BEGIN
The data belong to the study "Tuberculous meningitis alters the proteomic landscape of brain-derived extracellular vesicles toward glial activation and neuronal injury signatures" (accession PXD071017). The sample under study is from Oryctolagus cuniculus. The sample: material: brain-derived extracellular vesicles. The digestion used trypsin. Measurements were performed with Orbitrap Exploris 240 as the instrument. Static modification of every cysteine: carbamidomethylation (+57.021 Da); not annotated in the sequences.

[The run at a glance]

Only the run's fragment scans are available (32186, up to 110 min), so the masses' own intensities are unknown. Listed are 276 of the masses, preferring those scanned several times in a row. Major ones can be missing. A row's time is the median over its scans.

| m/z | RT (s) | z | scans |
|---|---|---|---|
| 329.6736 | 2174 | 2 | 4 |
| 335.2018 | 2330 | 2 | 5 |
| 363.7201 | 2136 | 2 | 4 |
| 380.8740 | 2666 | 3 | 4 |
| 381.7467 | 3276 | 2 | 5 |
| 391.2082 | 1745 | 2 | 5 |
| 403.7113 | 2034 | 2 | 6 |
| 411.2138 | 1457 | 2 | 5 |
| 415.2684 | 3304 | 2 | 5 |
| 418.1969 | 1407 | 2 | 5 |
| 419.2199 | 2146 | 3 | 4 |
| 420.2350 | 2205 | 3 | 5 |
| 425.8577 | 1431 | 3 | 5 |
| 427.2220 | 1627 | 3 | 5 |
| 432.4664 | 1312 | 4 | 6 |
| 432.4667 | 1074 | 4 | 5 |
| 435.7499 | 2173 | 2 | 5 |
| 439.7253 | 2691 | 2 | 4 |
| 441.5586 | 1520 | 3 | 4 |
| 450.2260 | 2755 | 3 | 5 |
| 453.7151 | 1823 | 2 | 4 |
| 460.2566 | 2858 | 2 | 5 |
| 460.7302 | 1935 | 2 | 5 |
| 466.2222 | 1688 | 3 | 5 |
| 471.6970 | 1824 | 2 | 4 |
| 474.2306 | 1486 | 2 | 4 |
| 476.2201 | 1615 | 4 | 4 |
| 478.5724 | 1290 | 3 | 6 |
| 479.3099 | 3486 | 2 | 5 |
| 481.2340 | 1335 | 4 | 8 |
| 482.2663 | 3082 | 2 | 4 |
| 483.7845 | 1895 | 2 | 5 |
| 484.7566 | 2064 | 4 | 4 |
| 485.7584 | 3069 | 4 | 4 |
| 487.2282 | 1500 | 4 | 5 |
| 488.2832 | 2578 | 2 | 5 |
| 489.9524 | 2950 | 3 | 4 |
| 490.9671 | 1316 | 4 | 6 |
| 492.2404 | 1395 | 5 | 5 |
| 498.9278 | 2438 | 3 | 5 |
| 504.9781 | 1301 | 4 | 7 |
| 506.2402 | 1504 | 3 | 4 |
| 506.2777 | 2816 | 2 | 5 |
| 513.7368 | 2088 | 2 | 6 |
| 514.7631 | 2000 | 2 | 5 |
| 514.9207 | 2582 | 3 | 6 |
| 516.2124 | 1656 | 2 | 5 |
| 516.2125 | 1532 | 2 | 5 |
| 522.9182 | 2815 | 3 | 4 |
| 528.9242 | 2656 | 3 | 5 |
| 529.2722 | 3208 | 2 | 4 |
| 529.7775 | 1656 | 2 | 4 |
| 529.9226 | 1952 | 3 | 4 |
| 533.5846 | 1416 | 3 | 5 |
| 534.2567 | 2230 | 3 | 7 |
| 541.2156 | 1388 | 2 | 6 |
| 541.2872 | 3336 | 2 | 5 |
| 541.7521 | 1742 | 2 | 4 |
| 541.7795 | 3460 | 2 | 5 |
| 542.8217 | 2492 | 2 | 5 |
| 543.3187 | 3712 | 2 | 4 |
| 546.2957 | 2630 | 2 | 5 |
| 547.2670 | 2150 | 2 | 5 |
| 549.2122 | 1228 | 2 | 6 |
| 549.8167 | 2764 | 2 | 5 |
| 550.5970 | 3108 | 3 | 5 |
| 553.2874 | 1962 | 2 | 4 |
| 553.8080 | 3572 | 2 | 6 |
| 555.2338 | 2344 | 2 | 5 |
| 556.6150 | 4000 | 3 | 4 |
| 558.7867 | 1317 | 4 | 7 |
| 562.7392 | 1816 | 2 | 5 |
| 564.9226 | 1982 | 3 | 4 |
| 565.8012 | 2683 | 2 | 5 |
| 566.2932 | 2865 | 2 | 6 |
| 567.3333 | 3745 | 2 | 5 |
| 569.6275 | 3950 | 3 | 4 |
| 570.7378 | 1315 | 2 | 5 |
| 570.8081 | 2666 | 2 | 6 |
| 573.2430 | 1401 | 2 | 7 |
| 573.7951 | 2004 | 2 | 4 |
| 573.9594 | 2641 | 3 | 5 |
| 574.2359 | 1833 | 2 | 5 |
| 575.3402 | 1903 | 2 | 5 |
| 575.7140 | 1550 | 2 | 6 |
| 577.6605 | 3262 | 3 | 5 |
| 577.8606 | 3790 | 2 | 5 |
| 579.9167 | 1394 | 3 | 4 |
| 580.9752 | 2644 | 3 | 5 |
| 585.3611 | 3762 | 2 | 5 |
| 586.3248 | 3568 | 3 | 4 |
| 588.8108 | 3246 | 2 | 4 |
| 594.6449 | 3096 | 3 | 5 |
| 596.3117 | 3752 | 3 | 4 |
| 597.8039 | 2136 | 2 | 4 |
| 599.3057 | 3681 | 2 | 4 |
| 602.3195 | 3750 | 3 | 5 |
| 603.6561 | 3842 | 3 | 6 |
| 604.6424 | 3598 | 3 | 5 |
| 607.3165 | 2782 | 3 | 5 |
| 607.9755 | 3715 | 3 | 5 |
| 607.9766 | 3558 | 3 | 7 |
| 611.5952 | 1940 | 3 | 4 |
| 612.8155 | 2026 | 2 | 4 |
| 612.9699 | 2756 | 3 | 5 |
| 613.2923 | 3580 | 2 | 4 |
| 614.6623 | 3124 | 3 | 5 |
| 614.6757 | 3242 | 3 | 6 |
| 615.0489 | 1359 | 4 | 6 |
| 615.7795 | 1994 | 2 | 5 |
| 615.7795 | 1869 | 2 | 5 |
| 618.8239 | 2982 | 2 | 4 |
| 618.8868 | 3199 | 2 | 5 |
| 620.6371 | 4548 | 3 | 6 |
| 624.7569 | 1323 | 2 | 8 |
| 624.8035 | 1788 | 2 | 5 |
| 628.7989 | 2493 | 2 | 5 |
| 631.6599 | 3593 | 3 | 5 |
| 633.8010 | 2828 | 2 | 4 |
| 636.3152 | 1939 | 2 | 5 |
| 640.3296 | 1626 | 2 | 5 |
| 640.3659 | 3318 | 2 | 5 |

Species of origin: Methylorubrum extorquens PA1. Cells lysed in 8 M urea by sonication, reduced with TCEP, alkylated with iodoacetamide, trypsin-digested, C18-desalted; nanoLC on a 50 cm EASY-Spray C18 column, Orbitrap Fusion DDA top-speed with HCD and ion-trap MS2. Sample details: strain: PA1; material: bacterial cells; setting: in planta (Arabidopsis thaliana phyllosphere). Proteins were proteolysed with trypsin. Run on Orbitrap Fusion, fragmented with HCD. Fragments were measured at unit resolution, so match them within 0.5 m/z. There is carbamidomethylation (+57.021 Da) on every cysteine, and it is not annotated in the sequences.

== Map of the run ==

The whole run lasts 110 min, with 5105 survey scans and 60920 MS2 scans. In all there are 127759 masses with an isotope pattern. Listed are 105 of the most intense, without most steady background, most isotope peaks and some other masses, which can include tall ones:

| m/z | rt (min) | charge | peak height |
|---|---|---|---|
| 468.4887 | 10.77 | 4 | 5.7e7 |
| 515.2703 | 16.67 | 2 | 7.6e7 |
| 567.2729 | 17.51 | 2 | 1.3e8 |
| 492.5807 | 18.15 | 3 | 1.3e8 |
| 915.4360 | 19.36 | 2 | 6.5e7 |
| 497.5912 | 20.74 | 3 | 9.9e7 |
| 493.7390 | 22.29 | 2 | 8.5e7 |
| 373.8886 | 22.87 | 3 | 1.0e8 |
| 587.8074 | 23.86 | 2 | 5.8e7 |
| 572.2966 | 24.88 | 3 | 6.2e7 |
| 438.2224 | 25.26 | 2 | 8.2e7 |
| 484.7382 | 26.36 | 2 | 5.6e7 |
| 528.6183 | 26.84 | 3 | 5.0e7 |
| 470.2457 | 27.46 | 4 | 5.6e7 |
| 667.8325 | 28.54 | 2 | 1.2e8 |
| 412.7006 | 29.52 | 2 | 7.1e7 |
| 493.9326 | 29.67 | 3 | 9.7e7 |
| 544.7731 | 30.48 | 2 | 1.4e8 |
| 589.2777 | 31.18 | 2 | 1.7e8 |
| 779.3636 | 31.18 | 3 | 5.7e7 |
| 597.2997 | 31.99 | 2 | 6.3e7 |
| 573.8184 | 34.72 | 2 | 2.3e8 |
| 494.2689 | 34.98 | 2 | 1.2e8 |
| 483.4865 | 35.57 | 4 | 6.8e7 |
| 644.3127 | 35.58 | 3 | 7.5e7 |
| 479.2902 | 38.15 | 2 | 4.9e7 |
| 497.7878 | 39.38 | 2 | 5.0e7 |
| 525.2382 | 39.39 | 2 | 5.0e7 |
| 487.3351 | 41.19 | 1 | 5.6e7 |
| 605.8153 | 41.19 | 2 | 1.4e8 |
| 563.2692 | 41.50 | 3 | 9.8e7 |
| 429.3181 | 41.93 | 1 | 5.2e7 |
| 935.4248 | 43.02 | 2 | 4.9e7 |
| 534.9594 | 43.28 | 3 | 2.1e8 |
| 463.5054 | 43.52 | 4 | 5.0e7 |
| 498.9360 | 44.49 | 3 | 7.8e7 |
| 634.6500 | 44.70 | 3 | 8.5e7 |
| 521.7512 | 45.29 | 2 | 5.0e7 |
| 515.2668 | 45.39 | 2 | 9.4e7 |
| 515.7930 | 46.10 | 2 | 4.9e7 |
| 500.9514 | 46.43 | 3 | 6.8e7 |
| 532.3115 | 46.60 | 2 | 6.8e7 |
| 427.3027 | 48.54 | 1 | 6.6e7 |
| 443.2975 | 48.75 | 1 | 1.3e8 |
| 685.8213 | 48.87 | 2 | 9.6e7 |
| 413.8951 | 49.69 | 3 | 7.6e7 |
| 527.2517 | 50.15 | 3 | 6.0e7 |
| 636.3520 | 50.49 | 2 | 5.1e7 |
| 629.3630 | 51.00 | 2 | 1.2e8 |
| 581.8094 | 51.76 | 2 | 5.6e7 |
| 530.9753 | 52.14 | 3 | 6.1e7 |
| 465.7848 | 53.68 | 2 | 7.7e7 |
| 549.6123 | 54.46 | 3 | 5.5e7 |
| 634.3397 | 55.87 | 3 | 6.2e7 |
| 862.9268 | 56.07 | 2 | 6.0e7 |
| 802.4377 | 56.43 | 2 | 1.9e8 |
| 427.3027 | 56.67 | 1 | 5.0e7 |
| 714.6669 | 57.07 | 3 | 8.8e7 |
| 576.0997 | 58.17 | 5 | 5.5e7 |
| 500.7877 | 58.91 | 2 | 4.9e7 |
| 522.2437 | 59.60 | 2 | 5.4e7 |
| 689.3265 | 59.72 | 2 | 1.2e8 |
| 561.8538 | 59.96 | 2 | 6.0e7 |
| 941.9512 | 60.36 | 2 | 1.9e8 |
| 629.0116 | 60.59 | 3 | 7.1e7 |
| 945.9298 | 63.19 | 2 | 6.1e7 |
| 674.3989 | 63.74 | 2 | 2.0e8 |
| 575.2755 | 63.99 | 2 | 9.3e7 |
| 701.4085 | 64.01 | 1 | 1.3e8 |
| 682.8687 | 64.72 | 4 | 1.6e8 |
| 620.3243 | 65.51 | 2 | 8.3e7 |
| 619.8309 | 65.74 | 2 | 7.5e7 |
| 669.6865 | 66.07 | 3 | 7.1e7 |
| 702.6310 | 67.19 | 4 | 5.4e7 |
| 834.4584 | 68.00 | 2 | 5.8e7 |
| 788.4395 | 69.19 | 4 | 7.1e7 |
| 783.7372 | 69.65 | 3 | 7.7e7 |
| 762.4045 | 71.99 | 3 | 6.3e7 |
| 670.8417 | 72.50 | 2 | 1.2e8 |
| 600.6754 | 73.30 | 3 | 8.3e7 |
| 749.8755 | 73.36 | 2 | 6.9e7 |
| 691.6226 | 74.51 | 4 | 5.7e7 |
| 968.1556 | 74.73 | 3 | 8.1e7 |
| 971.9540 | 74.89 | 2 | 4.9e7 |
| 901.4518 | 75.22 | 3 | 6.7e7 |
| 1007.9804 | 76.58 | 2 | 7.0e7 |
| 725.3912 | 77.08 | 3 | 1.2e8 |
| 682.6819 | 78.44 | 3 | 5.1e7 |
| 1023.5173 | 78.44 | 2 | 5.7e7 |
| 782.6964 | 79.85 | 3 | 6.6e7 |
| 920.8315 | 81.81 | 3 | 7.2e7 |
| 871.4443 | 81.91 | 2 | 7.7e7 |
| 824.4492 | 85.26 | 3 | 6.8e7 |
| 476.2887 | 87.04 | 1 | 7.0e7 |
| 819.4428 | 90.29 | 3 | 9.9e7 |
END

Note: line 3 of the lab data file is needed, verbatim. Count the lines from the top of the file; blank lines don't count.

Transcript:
Only the run's fragment scans are available (32186, up to 110 min), so the masses' own intensities are unknown. Listed are 276 of the masses, preferring those scanned several times in a row. Major ones can be missing. A row's time is the median over its scans.